AsianInvestor magazine has named the Pension Fund Association (PFA) of Japan as its Institutional Investor of the Year. The award was announced last week at AIÆs annual awards dinner for money managers held at the Conrad Hotel in Hong Kong.

The PFA is the fifth institution to be honoured with the magazineÆs most prestigious award. AsianInvestor also introduced a new marquee award, Global Fund House of the Year, which was given to Pimco.

The other fund manager awards were announced on AsianInvestor.net in April, and write-ups for each will appear in the June edition of the magazine.

Institutional Investor of the Year

The PFA won the award on the basis of its commitment to improving corporate governance in Japan, as well as for its innovative investment strategies. The $110 billion PFA is reviewing guidelines for proxy voting in light of the shift last year by hundreds of Japanese corporations to adopt poison pills against activist investors.

The PFA has been at the forefront of corporate-governance initiatives in Japan. It introduced an innovative equity fund investing in companies with good governance, managed by Nomura Asset Management, which has so far beat indices such as the Nikkei 225.

And last year it introduced standards to guide proxy votes, including a rule to vote against the re-election of board members of companies whose return-on-equity falls under 8% for three consecutive years. By Japanese standards this is bracing stuff: in many cases, as the PFA extends its communication with managers of Japanese listed companies, they are the first domestic institution to ask such questions.

Although these actions proved inadequate in the face of corporate moves detrimental to shareholders, the PFA had hoped its lobbying of managements to put such resolutions to a shareholder vote would nip problems in the bud. On the one hand, this soft approach failed, as most companies still voted for poison pills. On the other hand, thanks to the PFAÆs urging, this was the first time that many companies bothered to put such a matter in the hands of shareholders at all. The PFA is now lobbying the Tokyo Stock Exchange to tighten rules regarding takeovers and has hired an experienced market professional for a new unit dedicated to corporate governance.

While the PFA and other institutional investors in Japan need to do more to improve governance issues and shareholder rights, AsianInvestor wishes to highlight that, in the Japanese context, these moves have been radical. It is our hope that, by giving this award to the PFA, we can encourage it and its peers in Japan to continue to work towards reforming corporate culture and capital market practices, to the benefit of its own stakeholders, and to all investors, both domestic and international.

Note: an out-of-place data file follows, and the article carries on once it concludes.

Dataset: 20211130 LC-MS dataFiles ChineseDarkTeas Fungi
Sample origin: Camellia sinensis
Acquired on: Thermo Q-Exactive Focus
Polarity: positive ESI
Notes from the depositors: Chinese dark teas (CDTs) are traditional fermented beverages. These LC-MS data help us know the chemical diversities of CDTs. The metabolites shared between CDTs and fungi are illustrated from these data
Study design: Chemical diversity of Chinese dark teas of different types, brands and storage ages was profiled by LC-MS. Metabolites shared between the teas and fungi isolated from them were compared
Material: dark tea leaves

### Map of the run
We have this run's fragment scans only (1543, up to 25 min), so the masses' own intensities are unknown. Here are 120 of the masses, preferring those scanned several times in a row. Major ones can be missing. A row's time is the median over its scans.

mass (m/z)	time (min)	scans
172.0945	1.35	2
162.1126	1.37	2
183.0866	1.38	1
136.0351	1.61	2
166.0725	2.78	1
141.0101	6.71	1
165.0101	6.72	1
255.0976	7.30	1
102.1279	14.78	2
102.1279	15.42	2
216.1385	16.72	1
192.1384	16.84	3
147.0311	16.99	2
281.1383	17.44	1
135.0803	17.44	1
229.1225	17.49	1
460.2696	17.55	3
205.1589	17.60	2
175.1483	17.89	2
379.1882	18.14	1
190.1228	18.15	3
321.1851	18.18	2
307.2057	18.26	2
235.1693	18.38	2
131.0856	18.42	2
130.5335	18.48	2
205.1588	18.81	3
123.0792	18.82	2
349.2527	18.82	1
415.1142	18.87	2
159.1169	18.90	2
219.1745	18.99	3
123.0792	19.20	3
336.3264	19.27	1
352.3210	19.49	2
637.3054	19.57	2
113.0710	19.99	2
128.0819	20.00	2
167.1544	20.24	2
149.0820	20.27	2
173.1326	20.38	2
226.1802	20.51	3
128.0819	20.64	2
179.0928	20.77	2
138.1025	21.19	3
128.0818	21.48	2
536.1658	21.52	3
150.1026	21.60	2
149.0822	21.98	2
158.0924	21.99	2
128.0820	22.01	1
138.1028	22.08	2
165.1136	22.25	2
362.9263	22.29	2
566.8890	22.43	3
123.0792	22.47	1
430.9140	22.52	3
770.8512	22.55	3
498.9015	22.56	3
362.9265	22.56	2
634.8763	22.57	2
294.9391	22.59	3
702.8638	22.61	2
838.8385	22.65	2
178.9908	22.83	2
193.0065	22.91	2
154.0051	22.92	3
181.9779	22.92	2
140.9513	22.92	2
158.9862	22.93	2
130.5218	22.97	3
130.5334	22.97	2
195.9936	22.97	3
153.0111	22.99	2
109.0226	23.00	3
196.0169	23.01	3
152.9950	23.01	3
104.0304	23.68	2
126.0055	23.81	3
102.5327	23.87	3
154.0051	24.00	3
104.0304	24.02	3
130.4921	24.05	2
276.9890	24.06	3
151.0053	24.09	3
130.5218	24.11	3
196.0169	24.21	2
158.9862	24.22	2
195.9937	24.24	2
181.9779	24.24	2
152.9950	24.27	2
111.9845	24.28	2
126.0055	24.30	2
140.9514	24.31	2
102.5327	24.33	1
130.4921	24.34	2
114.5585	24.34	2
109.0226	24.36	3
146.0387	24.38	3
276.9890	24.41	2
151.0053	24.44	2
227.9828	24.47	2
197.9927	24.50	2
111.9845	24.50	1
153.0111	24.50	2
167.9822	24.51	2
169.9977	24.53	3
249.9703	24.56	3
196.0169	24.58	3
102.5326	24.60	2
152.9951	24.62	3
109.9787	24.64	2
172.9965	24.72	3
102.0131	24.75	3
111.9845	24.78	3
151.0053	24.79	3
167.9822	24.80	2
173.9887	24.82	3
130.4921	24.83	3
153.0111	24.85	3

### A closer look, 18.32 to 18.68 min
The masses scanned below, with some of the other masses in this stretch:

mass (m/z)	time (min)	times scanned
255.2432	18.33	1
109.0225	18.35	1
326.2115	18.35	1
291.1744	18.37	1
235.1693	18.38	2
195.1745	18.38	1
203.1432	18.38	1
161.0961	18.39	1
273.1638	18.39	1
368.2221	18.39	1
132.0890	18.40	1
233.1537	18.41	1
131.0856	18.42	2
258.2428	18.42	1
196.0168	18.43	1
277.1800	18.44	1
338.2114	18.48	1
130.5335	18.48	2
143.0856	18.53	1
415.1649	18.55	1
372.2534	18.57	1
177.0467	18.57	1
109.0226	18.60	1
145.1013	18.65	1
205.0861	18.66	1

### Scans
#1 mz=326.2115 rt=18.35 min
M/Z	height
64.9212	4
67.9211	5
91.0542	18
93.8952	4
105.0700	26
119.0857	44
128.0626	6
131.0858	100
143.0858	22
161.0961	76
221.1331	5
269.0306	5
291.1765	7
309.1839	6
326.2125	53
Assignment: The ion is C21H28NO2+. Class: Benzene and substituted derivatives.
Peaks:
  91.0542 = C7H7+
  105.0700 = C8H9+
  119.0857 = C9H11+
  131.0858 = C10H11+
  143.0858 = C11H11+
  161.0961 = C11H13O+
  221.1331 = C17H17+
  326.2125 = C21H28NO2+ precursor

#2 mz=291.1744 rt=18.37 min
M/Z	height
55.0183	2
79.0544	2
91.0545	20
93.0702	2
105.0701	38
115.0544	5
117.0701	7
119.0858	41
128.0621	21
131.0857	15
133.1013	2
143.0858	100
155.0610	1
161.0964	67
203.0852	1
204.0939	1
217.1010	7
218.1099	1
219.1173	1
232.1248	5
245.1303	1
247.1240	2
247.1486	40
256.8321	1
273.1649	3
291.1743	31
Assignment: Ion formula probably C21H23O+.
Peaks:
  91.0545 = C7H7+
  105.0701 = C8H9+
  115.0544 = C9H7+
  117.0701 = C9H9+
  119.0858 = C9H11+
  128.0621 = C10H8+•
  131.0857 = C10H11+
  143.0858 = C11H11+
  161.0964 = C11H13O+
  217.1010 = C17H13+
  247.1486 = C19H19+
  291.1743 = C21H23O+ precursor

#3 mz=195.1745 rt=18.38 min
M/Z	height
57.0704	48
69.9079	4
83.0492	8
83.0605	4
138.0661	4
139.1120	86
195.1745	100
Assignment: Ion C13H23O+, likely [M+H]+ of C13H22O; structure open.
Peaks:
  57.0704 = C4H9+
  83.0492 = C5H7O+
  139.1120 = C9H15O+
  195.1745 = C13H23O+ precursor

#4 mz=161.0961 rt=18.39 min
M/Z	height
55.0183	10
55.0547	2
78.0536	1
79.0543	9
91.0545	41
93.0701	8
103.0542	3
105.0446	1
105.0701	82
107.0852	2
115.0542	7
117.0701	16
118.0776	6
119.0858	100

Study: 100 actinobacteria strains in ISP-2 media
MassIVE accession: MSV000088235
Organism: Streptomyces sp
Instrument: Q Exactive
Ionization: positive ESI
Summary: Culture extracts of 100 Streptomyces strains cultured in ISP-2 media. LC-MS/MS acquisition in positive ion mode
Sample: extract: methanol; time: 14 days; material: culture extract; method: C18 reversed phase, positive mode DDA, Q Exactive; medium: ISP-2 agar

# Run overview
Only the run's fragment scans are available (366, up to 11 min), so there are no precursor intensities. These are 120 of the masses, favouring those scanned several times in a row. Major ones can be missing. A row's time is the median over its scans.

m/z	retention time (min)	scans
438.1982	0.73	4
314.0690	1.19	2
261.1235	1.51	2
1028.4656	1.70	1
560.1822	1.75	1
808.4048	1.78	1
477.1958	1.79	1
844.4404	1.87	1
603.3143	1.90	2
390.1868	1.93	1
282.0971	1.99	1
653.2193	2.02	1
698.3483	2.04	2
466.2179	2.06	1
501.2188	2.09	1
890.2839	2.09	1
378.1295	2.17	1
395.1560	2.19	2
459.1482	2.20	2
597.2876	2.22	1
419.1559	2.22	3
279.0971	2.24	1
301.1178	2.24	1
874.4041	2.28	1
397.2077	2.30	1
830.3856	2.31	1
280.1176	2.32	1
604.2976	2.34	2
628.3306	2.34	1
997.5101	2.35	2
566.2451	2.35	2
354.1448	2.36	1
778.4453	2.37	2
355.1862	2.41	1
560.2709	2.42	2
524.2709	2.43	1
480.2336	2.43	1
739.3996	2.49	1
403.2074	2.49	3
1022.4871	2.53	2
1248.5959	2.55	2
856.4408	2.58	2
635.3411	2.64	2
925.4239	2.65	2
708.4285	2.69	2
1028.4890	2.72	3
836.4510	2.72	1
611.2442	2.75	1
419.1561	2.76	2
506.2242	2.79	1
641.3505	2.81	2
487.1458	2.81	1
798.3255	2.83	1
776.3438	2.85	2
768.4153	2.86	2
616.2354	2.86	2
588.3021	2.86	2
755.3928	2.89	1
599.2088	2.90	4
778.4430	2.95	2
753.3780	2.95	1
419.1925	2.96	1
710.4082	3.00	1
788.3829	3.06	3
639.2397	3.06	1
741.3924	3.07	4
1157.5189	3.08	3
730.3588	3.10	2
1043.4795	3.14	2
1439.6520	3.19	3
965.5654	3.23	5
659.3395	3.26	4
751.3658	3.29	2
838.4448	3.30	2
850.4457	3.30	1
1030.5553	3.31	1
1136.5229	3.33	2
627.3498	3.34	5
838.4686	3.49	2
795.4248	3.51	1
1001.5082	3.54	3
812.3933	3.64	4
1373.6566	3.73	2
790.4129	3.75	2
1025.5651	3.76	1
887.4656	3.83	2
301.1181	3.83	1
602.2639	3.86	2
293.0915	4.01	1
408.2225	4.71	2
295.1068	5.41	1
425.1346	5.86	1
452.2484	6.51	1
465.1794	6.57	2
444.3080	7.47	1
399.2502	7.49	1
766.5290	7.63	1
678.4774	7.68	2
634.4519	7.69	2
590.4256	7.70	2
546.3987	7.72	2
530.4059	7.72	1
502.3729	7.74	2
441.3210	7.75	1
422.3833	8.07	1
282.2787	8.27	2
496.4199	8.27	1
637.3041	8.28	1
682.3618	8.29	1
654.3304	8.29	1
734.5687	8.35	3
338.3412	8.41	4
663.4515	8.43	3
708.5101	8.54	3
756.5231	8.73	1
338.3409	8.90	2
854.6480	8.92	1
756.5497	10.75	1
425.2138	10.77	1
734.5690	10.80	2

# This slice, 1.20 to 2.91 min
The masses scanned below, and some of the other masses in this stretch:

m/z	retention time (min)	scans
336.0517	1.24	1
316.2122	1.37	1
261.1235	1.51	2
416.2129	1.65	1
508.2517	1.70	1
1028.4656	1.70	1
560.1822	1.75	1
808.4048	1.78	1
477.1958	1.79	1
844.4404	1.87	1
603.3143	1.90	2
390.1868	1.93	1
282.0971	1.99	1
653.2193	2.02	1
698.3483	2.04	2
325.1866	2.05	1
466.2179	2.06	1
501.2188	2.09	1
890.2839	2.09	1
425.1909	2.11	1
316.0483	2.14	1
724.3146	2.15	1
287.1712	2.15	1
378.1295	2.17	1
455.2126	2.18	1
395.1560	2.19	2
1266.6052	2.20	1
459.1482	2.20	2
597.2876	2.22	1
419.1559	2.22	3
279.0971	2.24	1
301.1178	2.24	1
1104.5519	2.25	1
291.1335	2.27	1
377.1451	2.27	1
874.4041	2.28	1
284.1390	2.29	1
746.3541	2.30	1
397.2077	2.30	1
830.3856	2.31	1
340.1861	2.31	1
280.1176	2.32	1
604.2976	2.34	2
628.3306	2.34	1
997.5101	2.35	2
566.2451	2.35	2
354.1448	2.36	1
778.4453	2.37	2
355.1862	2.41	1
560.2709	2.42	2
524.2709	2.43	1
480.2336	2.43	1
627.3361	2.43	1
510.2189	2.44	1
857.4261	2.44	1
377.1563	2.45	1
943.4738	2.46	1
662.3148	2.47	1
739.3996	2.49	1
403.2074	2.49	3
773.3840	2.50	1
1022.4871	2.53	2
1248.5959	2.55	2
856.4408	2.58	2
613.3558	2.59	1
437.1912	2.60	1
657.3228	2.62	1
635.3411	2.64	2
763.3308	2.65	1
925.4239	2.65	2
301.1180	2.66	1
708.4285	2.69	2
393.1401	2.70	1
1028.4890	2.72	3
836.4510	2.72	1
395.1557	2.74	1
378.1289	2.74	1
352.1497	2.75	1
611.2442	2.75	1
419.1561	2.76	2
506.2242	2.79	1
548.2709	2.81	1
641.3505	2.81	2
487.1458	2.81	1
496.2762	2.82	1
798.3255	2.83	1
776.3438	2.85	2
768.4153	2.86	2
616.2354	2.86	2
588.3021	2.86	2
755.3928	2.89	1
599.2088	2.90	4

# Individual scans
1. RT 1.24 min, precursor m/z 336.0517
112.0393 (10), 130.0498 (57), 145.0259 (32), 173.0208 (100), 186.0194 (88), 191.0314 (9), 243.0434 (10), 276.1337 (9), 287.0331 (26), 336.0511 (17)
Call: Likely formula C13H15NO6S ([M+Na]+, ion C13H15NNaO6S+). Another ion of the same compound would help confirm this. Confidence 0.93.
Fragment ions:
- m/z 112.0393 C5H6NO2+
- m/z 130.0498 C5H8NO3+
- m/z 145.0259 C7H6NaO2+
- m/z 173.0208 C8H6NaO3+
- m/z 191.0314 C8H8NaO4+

AsianInvestor will deliver this award to the PFA at a cocktail reception in Tokyo on the evening of Wednesday, June 18. If you would like to attend, please contact Rebekka Kristin, AsianInvestorÆs associate publisher, at [email protected]

Previous winners are, in reverse order, China's National Council for Social Security Fund, Shinkong Life Insurance, National Pension Service of Korea, and the Hong Kong Jockey Club.

Global Fund House of the Year

2007 was a year when investors required that their fixed-income allocations play the intended role of fixed income û to act as the anchor to windward or the insurance policy against market turmoil.

Unfortunately many fixed-income managers reached for yield and got caught up in the exuberance that characterised the markets for the period from 2005 to mid-2007.

Pimco views its role as a protector of principal, a provider of a constant stream of income, and as the asset allocation that will offset its clientsÆ risky investments when the markets turn. This is the service it delivered in 2007.

Its sound macroeconomic analysis, its long-term outlook, its ability to identify economic fundamentals, and its focus on taking prudent risks for its clients enabled Pimco to protect its clientsÆ assets during the market crisis of 2007 and outperform most of its peers.

Fund managers shortlisted for our other investment-performance awards were invited to pitch for Global Fund House of the Year. There were no criteria; we left it up to each firm to tell a story and argue its case.